Lemon Rasam: Adhering to Ayurveda


Lemon Rasam is slightly different from the traditional tomato-based rasam as it uses the tanginess of a lemon instead and avoids using tamarind too. Nutritionally, it is excellent because it balances the salt, spices and sweet flavours. It can be consumed as a side dish to rice too or as an appetizer, preceding a meal comprising sambhar-rice. Its vegan friendly too. 


Rasam is also called chaaru or saaru in Southern Indian languages such as Tamil, Kannada, Malayalam and Telugu. In Sanskrit, Rasam means ‘the essential product of digestion’ and can be considered an ideal recipe subscribing to the tenets of Ayurveda. Typically, soups are full bodied and thick but Rasam is a thinner version or a clear soup. Rasam, essentially is a soup of spices and a classic example of functional food because all its ingredients are helpful in curing ailments. Its medicinal potential is not only proven but very underrated. 

Preparation time: 5 minutes 

Cooking: 5-6 minutes

Servings: 2  


    2.5 cups – water

    1.5 tbsp – lemon juice 

    1 tsp - salt

    1.5 tsp – jaggery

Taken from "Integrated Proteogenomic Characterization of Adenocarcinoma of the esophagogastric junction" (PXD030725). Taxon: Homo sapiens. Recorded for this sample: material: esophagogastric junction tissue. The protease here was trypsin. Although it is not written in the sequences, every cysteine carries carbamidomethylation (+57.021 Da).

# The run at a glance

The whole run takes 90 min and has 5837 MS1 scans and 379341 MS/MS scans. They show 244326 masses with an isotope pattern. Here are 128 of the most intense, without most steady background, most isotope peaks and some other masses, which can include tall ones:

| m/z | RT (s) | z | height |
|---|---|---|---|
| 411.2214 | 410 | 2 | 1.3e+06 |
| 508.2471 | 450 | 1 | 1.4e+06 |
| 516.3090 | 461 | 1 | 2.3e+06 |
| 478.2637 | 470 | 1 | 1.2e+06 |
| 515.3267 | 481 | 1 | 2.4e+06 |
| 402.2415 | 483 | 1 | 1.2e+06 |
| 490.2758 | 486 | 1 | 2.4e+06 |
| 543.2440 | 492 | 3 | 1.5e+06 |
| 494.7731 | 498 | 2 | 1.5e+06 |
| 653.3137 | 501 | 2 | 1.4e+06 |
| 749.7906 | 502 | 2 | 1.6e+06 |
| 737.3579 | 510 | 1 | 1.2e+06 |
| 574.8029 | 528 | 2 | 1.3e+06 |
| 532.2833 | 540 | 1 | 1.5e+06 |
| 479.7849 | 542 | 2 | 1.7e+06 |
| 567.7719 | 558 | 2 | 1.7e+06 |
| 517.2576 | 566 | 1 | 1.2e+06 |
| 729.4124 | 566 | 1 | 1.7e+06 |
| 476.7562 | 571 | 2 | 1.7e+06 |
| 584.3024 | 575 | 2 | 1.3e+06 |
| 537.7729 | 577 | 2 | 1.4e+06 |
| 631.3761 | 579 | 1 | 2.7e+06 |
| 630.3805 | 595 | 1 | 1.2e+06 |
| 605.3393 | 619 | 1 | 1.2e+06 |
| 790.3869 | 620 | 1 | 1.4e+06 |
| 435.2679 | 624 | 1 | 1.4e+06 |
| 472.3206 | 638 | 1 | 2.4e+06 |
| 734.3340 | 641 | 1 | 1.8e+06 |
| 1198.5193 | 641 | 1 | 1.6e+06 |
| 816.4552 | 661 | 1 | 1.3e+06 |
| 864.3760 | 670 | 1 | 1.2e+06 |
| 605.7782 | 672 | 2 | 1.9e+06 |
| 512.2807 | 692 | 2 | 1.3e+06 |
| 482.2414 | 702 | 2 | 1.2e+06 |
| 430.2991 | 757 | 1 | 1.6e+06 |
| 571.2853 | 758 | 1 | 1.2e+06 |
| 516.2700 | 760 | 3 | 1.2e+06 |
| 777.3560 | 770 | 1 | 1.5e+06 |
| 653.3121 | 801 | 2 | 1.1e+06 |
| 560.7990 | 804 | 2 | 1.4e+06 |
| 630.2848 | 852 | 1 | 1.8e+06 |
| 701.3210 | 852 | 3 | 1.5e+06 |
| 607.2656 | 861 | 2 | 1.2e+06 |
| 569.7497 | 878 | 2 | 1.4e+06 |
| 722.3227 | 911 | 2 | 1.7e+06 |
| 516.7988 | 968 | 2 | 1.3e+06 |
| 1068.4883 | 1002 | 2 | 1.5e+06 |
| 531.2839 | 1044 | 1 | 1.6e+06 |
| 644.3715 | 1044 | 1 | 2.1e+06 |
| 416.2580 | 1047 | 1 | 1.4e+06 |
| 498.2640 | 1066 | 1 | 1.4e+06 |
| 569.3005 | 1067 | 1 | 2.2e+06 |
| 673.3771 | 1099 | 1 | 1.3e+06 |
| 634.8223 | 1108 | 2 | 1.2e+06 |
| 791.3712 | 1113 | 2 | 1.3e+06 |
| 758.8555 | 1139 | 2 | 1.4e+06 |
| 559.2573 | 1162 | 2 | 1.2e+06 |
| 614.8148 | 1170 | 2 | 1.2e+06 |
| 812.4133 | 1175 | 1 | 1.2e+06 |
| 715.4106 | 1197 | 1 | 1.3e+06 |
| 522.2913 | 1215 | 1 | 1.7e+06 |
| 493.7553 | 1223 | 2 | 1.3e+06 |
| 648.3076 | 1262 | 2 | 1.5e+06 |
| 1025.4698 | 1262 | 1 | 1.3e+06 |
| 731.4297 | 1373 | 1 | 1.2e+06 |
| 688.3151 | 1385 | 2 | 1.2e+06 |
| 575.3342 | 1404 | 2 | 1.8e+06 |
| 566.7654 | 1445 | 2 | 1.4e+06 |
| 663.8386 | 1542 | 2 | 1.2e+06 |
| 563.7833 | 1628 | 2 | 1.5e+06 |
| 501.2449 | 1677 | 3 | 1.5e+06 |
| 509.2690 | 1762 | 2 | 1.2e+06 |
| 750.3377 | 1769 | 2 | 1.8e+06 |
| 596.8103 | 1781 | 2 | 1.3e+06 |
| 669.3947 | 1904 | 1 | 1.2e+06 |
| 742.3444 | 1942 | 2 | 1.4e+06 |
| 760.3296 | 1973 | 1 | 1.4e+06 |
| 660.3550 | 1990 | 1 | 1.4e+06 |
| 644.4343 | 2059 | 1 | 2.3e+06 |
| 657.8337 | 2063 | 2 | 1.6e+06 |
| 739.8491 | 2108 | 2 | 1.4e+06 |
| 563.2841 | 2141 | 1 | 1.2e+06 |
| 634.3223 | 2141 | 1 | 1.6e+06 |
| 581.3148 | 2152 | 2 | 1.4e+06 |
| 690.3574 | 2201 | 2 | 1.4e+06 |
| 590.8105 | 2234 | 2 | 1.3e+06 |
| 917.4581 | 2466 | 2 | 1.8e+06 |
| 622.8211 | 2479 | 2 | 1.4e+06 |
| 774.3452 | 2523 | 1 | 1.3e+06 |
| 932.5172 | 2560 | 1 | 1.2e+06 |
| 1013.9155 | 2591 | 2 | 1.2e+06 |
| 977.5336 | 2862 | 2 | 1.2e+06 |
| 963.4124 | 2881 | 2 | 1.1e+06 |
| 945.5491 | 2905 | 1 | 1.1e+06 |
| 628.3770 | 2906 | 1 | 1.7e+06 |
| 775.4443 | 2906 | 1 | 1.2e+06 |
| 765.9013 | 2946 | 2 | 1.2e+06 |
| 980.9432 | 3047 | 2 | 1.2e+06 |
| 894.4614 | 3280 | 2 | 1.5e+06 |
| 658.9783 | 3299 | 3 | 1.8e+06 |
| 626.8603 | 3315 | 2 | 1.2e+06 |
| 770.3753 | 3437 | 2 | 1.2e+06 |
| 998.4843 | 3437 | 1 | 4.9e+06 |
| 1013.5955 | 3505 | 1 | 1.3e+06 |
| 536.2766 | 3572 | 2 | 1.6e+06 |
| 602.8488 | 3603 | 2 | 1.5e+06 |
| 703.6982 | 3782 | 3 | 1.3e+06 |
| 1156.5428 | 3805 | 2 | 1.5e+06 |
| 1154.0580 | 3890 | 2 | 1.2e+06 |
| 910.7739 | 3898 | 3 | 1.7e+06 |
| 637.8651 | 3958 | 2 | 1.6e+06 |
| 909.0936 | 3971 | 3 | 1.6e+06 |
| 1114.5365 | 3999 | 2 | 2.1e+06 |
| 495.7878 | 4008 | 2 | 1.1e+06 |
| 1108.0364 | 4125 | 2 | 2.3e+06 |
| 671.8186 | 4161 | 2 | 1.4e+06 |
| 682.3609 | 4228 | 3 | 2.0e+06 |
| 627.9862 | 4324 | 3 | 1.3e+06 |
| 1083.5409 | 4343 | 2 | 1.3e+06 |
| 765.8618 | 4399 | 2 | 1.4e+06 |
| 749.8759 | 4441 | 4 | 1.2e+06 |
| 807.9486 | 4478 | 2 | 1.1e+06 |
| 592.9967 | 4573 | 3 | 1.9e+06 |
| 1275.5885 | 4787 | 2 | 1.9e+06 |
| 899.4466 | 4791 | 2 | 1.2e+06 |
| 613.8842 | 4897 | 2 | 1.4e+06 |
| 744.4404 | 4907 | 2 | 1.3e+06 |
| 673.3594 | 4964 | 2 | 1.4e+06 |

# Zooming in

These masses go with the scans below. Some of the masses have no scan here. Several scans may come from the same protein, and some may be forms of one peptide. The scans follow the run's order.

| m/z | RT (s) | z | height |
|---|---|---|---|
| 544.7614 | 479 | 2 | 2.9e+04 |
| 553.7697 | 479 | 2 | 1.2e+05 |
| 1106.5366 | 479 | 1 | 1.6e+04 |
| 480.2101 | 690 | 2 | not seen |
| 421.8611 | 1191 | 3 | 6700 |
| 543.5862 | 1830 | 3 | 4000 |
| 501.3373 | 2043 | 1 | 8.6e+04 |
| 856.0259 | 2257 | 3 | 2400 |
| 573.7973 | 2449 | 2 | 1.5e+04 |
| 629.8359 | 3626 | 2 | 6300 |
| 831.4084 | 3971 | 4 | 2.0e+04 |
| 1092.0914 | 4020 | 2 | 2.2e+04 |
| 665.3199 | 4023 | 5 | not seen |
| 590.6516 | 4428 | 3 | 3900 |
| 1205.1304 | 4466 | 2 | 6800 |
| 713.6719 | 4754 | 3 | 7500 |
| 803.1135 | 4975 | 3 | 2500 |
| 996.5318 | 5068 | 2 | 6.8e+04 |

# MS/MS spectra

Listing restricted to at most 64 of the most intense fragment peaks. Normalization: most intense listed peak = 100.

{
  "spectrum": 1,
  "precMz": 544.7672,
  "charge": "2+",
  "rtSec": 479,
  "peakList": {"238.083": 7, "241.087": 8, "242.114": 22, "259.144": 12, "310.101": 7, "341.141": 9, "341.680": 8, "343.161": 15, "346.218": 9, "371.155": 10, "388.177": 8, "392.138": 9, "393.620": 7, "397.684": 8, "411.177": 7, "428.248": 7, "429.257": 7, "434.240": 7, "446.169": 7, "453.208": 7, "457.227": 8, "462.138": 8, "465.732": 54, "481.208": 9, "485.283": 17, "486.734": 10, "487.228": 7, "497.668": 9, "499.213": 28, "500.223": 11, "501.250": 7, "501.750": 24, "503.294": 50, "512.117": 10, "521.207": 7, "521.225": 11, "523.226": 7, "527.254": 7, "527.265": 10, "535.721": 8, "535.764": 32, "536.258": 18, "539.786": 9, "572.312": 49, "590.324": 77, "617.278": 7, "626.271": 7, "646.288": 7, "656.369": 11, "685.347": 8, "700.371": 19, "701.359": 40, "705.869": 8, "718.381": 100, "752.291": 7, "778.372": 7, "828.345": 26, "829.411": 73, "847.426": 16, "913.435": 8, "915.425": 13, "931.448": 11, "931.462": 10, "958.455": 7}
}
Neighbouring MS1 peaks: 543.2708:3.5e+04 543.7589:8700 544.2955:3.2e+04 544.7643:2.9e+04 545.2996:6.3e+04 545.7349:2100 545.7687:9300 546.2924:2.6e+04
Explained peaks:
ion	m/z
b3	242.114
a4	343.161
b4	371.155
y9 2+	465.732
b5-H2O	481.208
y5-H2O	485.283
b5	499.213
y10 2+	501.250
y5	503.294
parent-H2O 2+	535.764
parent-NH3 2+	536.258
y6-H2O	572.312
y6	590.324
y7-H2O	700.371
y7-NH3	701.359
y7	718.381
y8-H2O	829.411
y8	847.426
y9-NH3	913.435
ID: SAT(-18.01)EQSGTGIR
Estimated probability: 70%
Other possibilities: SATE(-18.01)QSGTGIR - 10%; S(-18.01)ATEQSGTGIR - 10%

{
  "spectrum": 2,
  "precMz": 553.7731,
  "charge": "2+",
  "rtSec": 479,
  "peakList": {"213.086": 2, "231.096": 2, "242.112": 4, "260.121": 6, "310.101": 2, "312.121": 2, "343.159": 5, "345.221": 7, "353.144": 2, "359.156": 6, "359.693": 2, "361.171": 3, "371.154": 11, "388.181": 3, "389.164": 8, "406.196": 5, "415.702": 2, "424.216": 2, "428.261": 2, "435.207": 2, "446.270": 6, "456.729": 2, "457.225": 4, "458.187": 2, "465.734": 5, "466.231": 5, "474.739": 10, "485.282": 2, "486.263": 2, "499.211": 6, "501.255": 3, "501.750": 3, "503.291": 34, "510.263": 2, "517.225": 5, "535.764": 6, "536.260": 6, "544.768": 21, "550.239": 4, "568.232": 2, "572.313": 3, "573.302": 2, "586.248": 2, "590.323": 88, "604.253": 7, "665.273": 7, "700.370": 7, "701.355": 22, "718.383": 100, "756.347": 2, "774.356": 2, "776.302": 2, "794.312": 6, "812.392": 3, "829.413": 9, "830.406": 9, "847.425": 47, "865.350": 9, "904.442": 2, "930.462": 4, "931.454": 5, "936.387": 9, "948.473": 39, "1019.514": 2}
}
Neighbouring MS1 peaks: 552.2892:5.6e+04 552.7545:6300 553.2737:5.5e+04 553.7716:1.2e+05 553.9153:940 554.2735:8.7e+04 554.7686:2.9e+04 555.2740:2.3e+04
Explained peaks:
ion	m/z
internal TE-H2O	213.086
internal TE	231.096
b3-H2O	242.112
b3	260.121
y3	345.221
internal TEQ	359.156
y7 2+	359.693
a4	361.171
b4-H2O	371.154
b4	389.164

¼ cup – turmeric

    1 tsp – black pepper

    1 tsp – cumin seeds

    ½” piece – ginger 

For tempering 

    1tbsp - Ghee 

    1 tsp – mustard seeds 

    1 tsp – cumin seeds 

    2 – red chillies 

    5-8 – curry leaves 

    A pinch - Asofoetida 

For Garnishing 

    Few fresh coriander leaves chopped 


    Pound black pepper corns coarsely in mortar and pestle 

    Add the ginger piece to the pepper powder and crush for a few seconds

    In a pan take the water  

    Add salt

    Add jaggery 

    Add turmeric powder

    Mix well and bring it to a boil 

    Add the crushed pepper and ginger to the water mix

    Boil for a few minutes 


    Take ghee in a ladle and heat it over a stove

    Add cumin seeds 

    Add red chilies 

    Add curry leaves and asafoetida and wait for it to sputter 

    Add the tempering to the water mix

    Lastly add the lemon juice, mix the concoction, sprinkle chopped coriander leaves and the rasam is ready. 

Conclusion: It is aromatic, has a citrus flavour, and tastes heavenly with the garnishing of coriander at the end and the spices add to a warm, earthy taste. Packed with dietery fibre, rasam enables smooth bowel movement. It is packed with minerals and vitamins and is ideal for cold, flu and weight loss. Ideally, it should be consumed around weather change as it contains spices which are good to prevent cold and cough which comes usually around the onset of monsoon or winter. Because it has ginger, peppercorns and lemon which contains Vitamin C – all of these are excellent to prevent any illnesses related to common colds.